Artist in profile: Claudy Jongstra

Claudy Jongstra is a Dutch artist who says that her objective is “working towards a better world and a circular, inclusive economy through art.” Jongstra’s studio is at Spannum in Friesland, the Netherlands.

Artworks by Claudy Jongstra have featured in the likes of the Fries Museum (Frisian Museum) in Leeuwarden and the San Francisco Museum of Modern ArtFields of Transformation, a triptych more than 16 metres wide, is displayed within the University of Pennsylvania’s Moelis Grand Reading Room. Jongstra’s works are characterised by the utilisation of natural colours and textured fibres from rare Drenthe Heath sheep.

Jars holding organically grown plants used to create dyes at Claudy Jongstra's Farm of the World studio.
Jars holding organically grown plants used to create dyes at Claudy Jongstra’s Farm of the World studio.

Art as part of an environmental vision

You’ll find a flock of around 250 of Europe’s oldest breed of sheep grazing in Friesland. If the flock of Drenthe Heath sheep expanded the local heathland would grow. Should their number decline then the forest would begin cover a greater area. The sheep have a significant impact on the landscape in which thy live, so maintaining balance is important. Examine Jongstra’s working practices and you will quickly learn that she exhibits an environmental awareness and commitment to the community.

It’s within Friesland that Jongstra has interests in a farm, De Kreake. The rural property plays a key role in the activities and philosophy of Farm of the World, a cultural foundation that places an emphasis on sustainability: it was initiated by Jongstra, Gitta Luiten and Claudia Busson.

Materials at Claudy Jongstra's Farm of the World at Spannum in the Netherlands.
Materials at Claudy Jongstra’s Farm of the World at Spannum in the Netherlands.

Organic growth at De Kreake

De Kreake stands at Húns, a handful of kilometres west of Leeuwarden and due south of Dronrijp — the village in which renowned artist Lawrence Alma-Tadema was born. Dyer’s camomile and true indigo count among the plants grown organically on the farm. They — and natural pigments that would be recognisable to Golden Age artists and Alma-Tadema — are used to produce the dyes used by Jongstra and her creative associates.

Visit the farm and you’ll see several young people at work. Some of them have struggled to find a path in life elsewhere. To coincide with Leeuwarden-Friesland being a 2018 European Capital of Culture, De Kreake is hosting several events, including yoga sessions and the ‘Food for Thought’ lecture series.

At Spannum, a few kilometres south-west of Húns, you can find the Farm of the World studio. Students from around the globe compete for prestigious apprenticeships. The property has a compact garden and a medicinal-smelling workshop in which plants are dried and treated to create dyes. Wool is carded and brushed to straighten wool fibres that will be utilised in artworks. Coloured wool is strewn on tables in the workshop across the yard where works are painstakingly created. Hues and textures are central to Jongstra’s artworks.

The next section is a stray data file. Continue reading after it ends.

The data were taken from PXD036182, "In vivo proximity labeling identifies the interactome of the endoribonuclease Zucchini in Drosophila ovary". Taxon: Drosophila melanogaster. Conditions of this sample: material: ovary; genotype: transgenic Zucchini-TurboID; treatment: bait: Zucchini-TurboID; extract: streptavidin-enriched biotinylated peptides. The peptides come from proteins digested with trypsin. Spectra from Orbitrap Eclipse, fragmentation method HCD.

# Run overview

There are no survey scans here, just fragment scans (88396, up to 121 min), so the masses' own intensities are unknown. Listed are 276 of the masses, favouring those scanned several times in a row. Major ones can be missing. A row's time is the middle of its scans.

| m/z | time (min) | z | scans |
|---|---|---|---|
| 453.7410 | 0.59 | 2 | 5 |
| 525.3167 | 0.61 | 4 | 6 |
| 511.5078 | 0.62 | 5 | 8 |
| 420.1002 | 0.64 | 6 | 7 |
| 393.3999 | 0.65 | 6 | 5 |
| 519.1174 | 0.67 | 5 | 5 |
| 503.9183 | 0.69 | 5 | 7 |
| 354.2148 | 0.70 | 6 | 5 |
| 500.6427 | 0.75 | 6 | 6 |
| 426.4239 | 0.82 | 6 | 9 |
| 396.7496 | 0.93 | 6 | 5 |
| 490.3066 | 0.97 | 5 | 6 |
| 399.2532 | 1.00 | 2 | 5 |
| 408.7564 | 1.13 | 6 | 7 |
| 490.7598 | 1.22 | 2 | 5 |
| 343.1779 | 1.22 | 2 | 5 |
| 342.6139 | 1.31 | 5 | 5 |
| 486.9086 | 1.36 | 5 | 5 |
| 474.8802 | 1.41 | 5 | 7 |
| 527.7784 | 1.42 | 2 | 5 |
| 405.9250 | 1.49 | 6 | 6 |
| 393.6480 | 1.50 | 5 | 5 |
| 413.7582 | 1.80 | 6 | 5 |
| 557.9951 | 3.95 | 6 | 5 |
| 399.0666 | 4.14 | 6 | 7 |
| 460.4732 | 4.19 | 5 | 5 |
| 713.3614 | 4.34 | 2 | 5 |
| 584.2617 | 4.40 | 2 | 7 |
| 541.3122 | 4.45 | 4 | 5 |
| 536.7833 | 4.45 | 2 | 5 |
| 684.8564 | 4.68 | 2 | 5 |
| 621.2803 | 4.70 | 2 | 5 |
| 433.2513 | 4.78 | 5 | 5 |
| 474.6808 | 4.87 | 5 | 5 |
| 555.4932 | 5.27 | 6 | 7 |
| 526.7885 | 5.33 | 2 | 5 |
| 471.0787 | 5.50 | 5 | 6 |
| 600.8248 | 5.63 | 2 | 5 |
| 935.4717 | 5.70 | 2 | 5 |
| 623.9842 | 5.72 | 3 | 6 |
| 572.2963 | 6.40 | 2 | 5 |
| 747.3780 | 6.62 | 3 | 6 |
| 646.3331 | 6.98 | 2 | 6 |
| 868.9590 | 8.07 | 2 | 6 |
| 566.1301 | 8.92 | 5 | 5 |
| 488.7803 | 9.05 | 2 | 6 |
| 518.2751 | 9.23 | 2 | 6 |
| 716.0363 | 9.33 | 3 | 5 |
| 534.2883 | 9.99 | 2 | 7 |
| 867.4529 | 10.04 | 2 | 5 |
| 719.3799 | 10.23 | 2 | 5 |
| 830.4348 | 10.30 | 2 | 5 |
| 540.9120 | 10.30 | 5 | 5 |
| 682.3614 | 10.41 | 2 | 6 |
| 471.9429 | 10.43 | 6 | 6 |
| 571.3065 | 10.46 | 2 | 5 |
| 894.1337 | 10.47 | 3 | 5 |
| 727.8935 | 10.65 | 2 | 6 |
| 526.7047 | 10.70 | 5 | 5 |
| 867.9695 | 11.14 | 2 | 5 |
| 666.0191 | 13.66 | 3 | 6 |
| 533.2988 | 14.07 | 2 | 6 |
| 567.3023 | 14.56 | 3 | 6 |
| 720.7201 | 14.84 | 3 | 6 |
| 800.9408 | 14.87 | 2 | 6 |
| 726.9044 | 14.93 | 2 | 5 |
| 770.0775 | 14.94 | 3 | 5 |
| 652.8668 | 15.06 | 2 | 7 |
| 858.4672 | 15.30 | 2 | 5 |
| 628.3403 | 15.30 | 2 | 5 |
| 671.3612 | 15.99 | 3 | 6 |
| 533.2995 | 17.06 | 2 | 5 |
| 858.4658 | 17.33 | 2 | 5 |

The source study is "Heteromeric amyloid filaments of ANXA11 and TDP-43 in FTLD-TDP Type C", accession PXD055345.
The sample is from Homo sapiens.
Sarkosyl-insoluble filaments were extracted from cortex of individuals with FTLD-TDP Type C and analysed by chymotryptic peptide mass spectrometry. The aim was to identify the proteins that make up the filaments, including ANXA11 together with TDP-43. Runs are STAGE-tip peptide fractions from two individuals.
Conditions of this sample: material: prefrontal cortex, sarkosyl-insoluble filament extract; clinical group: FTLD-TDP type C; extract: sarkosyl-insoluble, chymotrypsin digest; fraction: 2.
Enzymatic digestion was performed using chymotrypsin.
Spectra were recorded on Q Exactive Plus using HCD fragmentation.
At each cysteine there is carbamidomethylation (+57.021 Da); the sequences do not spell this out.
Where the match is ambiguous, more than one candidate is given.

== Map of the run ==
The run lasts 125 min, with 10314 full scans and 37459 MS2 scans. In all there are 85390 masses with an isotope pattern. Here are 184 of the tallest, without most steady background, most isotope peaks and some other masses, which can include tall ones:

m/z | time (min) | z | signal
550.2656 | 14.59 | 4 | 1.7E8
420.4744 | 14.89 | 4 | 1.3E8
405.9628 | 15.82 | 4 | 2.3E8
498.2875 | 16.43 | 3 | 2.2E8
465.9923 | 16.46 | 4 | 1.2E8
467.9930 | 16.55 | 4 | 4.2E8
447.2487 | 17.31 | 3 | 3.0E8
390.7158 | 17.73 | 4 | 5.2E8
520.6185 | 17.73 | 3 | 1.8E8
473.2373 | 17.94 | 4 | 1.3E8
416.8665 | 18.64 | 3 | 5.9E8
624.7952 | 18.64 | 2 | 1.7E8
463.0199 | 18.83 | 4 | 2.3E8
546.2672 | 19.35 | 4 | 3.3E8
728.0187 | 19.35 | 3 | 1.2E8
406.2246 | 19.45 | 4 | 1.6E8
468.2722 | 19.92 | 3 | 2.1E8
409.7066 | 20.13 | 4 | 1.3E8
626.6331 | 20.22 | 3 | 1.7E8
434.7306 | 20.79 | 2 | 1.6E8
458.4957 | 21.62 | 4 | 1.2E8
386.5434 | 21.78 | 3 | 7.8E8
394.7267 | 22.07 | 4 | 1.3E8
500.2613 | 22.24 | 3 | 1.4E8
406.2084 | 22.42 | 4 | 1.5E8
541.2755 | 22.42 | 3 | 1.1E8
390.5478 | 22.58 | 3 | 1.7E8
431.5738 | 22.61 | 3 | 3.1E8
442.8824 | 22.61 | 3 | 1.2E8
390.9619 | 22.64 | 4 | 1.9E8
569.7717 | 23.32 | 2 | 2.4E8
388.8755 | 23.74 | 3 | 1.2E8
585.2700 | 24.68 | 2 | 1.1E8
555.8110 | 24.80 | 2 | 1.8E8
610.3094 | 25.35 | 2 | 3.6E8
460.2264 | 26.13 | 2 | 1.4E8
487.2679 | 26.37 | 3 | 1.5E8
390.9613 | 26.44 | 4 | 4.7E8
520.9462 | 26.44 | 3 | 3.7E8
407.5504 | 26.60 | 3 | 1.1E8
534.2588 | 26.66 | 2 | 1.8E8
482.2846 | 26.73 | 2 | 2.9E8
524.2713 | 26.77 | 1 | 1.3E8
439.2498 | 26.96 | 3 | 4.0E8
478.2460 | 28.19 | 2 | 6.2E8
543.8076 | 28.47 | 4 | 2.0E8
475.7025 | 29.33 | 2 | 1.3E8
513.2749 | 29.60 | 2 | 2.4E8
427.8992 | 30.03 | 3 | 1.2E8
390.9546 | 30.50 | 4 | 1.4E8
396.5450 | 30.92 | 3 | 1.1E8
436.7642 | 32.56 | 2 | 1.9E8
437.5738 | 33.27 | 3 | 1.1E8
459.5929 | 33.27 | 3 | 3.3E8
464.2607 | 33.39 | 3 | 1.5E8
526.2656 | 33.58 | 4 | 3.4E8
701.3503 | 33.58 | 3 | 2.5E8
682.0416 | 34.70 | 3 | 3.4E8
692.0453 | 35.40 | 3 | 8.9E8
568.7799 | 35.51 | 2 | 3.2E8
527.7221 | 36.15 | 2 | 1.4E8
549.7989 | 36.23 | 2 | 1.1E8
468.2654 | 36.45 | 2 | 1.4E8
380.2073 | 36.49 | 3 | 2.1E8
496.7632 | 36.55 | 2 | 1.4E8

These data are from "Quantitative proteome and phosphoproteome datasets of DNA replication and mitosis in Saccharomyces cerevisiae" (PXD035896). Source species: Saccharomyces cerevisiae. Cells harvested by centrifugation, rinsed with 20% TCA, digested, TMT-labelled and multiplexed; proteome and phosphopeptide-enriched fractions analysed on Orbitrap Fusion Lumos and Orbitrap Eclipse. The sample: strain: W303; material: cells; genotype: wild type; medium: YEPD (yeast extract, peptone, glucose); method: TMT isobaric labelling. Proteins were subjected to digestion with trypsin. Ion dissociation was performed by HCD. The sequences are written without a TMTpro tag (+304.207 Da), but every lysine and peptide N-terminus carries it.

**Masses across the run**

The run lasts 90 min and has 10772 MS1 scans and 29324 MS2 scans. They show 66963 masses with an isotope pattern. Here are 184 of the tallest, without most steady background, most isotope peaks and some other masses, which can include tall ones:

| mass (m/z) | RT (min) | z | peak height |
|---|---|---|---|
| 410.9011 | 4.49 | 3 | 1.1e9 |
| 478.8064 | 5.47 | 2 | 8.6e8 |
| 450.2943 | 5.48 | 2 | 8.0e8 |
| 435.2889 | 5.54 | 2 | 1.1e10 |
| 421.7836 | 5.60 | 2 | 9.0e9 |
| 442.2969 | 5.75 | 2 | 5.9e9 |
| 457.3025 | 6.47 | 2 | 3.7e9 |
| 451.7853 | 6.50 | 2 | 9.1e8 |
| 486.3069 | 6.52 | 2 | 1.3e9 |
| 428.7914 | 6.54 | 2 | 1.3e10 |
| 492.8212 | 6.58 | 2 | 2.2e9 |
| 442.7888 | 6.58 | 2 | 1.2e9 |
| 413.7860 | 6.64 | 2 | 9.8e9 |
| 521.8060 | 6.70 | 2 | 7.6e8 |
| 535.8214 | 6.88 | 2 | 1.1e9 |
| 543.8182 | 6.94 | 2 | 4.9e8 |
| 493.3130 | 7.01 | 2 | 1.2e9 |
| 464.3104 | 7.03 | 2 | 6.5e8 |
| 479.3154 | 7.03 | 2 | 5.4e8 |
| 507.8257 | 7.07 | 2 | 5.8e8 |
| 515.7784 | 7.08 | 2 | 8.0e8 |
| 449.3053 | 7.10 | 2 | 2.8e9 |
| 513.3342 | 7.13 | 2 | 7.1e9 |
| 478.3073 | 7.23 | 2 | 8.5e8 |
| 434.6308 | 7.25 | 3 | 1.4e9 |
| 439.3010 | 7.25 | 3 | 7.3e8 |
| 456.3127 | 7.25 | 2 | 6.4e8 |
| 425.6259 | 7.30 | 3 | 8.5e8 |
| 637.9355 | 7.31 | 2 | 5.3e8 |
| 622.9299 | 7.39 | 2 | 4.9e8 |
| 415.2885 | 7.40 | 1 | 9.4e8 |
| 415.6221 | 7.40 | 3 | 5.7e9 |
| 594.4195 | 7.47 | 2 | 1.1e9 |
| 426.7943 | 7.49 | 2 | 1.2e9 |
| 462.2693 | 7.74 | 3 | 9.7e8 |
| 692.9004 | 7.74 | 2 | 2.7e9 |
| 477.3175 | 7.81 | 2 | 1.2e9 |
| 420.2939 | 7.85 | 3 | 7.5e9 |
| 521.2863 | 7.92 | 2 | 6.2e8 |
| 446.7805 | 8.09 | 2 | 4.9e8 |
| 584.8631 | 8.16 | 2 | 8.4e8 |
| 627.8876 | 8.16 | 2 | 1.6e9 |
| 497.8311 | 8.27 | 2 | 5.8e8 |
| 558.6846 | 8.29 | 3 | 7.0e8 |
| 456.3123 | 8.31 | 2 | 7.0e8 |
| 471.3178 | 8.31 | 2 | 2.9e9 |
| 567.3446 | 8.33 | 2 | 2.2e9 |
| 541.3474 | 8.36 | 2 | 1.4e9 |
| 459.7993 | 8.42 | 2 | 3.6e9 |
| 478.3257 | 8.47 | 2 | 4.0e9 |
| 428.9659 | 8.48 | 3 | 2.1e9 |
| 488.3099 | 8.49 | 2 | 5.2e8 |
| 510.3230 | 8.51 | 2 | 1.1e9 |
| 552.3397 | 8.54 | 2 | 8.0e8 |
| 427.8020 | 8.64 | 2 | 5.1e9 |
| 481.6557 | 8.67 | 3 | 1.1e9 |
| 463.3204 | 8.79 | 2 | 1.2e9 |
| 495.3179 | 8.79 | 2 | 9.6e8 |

Organic farmland at De Kreake,at Huns in the Netherlands.
Organic farmland at De Kreake,at Huns in the Netherlands.

Woven Skin in New York

Woven Skin has been billed as ‘the first of Jongstra’s murals to come off the wall’. The immersive installation features 60 natural wool artworks from Drenthe Heath sheep. During May the work was exhibited in the cavernous post-industrial setting of Waste No Waste Factory, a former sugar production unit in Groningen. Reminiscent of animal pelts hanging on metal racks and stretching for 48 metres, Woven Skin, is accompanied by a discordant soundtrack. One of the stated aims of the work is to promote dialogue “on the relationship between ecological equilibrium and material culture.”

The work — in common with De Kreake — invites people to consider and enter debate about agricultural production methods. During September 2018 Woven Skin will be displayed in New York City, as part of Climate Week, then at The Stone Barns Center for Food and Agriculture at Pocantico Hills. During 2020 Woven Skin will exhibited at the Museum De Lakenhal in Leiden.

Coloured fabrics on a bench at De Kreake near Spannum in the Netherlands.
Coloured fabrics on a bench at De Kreake near Spannum in the Netherlands.

Further information

See the Claudy Jongstra website for more information about the artist’s work.

The Farm of the World website has information about activities and projects plus how to visit De Kreake.

The Visit Friesland and Holland websites have information about places to visit and things to do in Friesland.

Illustrating photographs are by Why Eye Photography, a photography company based in northeast England. Want to commission a shoot? Please call 07947 587136 or make contact via the Why Eye Photography website.

Stuart Forster, the author of this post, is an award-winning journalist based in the north-east of England. Stuart was named Journalist of the Year at the 2015 and 2016 Holland Press Awards. He is available for commissions and can be contacted via this website. Want to sponsor a post on Go Eat Do? Please get in touch.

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A woman at Claudy Jongstra's Farm of the World studio.
Preparing fabric – a woman at Claudy Jongstra’s Farm of the World studio.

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